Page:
The Walt Disney Family Museum and the World of Mary Blair Exhibit Trip Report
This past weekend I got to experience the Walt Disney Family Museum—finally!
We made a trip up to San Francisco, just to make it in time to experience the Mary Blair exhibit at the museum. With only 2 hours in total to spend there, we started with Mary Blair as the thought was, the Walt Disney Family Museum will always be there and we can always come back.
So that’s how I ended up spending a whole hour in Mary Blair world and had to rush through the Walt Disney Family Museum at lightning speed. Yes, rush, as there are 11 galleries to experience and each one is pretty big and unique! I really didn’t get to read much but just get the overall impression of each gallery and move on… but I still walked away feeling inspired by both Walt and Mary and charged up to get to work and to follow my own dreams that I am so passionate about.
Between the two, my big take away was a continued encouragement to tackle your passion, your work, your dreams with your whole heart and give it all you got. Whether your passion is design and art or not, both Mary Blair and Walt Disney did not do anything halfway. Everything they did and everything they touched, was done 100%. If they ran into a problem, they researched, they dug deeper, they clung to it harder. They tried again and again and got it done. Beautifully and epically done.
Sidenote—Before I go on, you may even be wondering who Mary Blair even is…. she was a conceptual artist for Disney. So she created a lot of the ideas and overall feelings for the animators to base their final drawings on for movies like Peter Pan (my fave!), Alice in Wonderland, and Cinderella. She then left Disney for a time, but then came back to work on the attraction its a small world for the World’s Fair. That ride then came back to make its home at Disneyland—and is one of the few rides that are actually in every single Disney park.—end very long sidenote.
From Mary Blair, I loved seeing how her style so drastically changed from her trip to South America. There, she learned about color and reinvented the way she drew children. This getaway with her husband and the Disney crew—including Walt Disney himself—opened her eyes to the way color is used and gave her an entirely new perspective on her work. Her work drastically changed from that trip. So from that I take 2 things:
1. Take a vacation when you can. Even if its a working trip. Get out of your box and experience life.
2. It’s okay to totally reinvent yourself no matter your age. It’s okay to gain new interests, new perspectives, and a new style. (Sometimes I feel so behind in starting this Etsy shop of mine, it’s totally different than anything I’ve ever done and I’m getting “older”)
Similarly, I had encouraging take-aways from Walt Disney as well but on a much grander and different scale.
I love how Walt would come up with some crazy new idea, and without having a means to get the idea done, he would then create the tool to get it done. One example of that would be the multi plane camera that enables their animations to have that layered quality… from the foreground to the background. Okay, I’m getting rather technical now… so back to the feelings part…. Walt had a vision, he had a dream… he actually had a lot of visions and a lot of dreams… so he made these teams of like-minded people and together they accomplished world changing creative endeavors. I think its amazing to see where he started… he taught himself how to draw, how to animate… and from that planted seed he grew a company and a brand that was then able to grow to such a giant scale of an amusement park. That road from A to B…. was marked with so many failures but then so many wins…. so many struggles and problems but then so many victories and solutions.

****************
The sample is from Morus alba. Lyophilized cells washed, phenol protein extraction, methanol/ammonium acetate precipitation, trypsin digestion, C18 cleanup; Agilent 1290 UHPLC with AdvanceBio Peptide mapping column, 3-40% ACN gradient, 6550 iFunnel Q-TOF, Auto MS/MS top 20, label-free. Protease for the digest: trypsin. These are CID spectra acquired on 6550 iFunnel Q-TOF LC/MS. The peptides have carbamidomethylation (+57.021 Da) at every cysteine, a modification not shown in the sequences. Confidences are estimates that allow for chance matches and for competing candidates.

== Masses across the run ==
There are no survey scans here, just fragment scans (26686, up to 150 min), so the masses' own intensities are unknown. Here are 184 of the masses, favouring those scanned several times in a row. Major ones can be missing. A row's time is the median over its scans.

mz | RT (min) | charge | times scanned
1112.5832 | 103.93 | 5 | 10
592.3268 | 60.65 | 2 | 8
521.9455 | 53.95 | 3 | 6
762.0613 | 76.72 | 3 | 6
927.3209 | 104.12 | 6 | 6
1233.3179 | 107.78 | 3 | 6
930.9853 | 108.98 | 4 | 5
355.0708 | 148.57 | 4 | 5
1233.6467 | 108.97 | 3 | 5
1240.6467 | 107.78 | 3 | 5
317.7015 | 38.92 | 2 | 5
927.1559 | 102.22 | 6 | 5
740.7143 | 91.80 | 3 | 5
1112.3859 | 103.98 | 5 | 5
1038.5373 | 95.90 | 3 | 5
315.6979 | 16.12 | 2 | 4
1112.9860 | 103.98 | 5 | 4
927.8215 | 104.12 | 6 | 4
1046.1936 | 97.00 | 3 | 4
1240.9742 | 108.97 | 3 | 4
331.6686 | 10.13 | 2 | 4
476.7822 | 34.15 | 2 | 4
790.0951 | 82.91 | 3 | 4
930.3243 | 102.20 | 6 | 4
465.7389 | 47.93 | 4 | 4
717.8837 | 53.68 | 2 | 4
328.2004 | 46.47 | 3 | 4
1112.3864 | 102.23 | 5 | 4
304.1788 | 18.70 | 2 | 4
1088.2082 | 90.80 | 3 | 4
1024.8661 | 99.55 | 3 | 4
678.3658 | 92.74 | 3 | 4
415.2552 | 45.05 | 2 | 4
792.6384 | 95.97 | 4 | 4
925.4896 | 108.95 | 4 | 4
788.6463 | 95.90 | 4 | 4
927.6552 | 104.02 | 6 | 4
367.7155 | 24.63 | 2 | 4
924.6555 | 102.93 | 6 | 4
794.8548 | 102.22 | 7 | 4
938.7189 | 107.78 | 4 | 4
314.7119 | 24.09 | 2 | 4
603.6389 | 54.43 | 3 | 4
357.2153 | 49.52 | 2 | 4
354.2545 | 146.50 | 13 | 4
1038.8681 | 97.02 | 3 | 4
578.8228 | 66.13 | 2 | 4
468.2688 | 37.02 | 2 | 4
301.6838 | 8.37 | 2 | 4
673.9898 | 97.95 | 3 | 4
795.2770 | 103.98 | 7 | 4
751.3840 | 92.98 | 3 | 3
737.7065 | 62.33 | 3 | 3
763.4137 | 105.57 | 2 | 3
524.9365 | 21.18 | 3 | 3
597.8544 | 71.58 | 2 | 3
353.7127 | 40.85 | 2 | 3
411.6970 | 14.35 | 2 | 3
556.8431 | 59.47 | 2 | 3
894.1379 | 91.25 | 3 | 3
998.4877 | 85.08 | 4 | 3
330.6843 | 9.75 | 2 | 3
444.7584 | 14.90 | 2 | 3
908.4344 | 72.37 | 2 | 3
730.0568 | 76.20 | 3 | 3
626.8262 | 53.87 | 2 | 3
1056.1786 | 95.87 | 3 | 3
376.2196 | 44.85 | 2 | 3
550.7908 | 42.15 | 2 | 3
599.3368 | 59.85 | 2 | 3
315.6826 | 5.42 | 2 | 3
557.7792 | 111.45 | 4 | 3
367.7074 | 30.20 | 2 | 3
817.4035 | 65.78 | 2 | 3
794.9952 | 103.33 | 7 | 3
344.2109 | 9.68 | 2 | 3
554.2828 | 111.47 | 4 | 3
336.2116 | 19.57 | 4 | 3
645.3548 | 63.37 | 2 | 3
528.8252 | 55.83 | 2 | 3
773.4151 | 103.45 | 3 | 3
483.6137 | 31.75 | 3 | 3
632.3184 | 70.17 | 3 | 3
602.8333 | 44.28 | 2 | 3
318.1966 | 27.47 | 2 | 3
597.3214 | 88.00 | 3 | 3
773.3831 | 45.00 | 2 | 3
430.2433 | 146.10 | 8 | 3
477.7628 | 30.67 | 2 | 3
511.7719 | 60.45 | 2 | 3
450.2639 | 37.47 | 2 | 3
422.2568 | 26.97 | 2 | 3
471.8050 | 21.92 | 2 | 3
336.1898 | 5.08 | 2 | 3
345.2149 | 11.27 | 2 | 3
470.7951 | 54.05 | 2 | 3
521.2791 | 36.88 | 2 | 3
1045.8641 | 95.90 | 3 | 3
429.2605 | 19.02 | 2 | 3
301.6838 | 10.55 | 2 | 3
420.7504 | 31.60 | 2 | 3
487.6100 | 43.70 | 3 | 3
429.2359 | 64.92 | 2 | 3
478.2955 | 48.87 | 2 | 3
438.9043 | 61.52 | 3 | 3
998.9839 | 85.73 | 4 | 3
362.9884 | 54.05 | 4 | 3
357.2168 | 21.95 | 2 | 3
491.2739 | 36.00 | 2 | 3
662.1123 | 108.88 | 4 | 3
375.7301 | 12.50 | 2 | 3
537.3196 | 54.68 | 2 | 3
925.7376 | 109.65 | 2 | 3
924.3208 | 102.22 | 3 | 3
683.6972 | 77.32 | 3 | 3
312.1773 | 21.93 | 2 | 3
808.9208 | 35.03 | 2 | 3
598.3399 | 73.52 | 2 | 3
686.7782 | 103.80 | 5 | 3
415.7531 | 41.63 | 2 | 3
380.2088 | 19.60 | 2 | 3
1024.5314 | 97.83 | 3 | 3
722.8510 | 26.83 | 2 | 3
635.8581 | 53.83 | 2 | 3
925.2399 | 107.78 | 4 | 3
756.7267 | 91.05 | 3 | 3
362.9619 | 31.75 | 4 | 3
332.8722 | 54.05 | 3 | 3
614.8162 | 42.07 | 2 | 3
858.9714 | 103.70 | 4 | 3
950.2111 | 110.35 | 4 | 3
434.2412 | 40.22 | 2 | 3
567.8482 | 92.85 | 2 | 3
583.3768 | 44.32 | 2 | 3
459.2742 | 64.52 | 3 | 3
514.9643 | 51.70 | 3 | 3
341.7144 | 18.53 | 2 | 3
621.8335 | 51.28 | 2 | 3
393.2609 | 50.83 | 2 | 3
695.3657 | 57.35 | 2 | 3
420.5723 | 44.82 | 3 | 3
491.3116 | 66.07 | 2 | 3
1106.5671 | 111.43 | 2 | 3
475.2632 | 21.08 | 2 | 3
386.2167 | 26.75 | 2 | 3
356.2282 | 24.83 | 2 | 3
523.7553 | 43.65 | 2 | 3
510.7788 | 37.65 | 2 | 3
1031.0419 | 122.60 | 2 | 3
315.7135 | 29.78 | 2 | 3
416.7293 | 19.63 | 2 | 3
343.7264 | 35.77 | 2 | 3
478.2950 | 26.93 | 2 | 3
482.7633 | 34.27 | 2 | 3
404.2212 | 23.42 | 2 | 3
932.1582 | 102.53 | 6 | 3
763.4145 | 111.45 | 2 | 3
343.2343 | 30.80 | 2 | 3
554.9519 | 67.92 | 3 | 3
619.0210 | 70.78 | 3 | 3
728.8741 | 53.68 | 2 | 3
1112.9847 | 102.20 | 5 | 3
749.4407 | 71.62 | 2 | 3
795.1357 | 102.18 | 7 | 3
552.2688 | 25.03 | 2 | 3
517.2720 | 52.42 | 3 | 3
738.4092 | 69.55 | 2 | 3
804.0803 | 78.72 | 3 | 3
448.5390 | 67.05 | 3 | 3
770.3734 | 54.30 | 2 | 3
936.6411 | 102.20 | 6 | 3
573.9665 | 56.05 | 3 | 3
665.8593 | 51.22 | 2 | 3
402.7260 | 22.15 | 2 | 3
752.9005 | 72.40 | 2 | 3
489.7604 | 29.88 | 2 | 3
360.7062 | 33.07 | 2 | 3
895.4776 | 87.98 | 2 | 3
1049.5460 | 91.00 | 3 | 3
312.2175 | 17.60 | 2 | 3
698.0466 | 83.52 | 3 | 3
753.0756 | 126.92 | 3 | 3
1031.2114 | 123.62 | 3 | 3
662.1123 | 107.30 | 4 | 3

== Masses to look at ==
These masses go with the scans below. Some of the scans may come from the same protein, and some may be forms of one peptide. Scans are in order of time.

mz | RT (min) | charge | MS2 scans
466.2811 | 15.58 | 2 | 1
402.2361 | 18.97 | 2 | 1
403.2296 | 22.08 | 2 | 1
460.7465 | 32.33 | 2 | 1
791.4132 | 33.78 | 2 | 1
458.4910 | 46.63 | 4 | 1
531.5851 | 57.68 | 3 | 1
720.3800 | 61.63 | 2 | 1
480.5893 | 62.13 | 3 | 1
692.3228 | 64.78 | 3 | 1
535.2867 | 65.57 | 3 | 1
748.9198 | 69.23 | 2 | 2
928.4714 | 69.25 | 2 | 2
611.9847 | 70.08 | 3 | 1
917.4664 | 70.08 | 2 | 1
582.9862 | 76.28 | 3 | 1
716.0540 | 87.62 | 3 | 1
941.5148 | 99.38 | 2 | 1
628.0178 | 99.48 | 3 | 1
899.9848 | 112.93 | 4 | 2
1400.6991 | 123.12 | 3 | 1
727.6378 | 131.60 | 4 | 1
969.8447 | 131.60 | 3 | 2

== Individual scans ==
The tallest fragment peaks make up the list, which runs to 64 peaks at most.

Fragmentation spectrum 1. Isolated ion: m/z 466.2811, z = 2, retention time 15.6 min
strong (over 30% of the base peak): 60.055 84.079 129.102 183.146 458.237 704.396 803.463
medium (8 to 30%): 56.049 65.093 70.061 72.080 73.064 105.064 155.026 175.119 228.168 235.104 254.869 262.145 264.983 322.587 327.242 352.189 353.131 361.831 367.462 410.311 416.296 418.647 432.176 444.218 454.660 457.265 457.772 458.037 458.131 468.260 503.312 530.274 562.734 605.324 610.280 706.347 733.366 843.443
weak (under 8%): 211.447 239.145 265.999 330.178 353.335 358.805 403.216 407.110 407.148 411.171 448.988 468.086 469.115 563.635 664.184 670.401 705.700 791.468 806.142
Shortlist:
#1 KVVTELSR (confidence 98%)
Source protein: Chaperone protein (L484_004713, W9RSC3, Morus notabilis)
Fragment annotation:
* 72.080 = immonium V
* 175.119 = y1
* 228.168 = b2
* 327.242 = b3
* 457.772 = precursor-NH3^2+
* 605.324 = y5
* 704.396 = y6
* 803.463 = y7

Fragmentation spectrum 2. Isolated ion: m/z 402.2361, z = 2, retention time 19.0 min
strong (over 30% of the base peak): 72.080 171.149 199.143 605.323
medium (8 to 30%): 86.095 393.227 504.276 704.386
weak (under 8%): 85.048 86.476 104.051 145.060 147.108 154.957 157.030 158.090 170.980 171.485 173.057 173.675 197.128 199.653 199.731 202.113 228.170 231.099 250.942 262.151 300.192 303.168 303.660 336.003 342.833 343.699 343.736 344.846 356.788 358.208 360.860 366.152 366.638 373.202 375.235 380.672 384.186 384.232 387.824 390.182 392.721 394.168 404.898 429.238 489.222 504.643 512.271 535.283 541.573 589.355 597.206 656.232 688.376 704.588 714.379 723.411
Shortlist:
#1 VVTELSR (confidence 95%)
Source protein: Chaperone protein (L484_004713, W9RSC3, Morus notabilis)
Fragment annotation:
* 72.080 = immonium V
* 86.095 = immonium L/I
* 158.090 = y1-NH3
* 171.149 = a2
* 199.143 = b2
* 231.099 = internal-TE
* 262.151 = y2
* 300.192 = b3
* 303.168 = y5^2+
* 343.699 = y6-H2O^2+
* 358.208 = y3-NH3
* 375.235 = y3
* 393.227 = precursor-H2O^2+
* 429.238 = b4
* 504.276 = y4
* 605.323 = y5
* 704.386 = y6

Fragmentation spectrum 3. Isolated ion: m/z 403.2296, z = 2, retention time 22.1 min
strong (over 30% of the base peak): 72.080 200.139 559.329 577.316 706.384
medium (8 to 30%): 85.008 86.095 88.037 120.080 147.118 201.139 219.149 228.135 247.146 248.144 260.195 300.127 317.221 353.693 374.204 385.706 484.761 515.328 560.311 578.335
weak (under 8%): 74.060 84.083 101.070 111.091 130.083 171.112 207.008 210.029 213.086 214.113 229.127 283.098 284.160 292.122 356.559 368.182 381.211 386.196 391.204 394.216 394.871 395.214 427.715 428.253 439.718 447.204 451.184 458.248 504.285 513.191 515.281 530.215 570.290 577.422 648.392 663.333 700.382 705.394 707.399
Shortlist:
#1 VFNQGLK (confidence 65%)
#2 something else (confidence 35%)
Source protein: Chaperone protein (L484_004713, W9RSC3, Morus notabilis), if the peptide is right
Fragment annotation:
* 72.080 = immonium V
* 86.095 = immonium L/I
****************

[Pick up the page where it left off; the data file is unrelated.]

Of course, while I love the animation and film side of Disney, my heart truly is captured by Disneyland. The museum kinda lacked in this area. However, it did have a “massive” minitature model of Disneyland. Not Disneyland of any certain year, but the Disneyland that Walt knew and loved. It showed all the rides that he had a hand in, whether or not they had opened before his death (like Haunted Mansion). To view this model, from above, was remarkable. To see the imagination it took to create this larger than life amusement park that was done in the quality it was down to the smallest detail. He left no stone unturned, seriously, even the ground slowly changes theme as you walk from land to land. Walt knew quality, and expected nothing less.
So to sum up… from Walt Disney I continued to learn:
1. You have to start somewhere, no matter how small. He started with a sketch of a mouse. “If you can dream it, you can do it” “I only hope that we don’t lose sight of one thing – that it was all started by a mouse.”
2. Once you get started, don’t let anything get in your way. “It’s kind of fun to do the impossible”
3. When you’re going after your dreams, go all the way—giving it your all. “When you believe in a thing, believe in it all the way, implicitly and unquestionable.”
Thank you Walt, for being such an inspiration to me… ever since I was a little girl, but more so since I grew up to be a big kid. A kid that wants to explore her creative boundaries and push the limits. To be inspired and to inspire. To have dreams and follow them through. A kid that wants to spark that light in others while continuing to burn my own creative juices. And to do everything I put my mind to with every ounce of strength I have.
All our dreams can come true, if we have the courage to pursue them.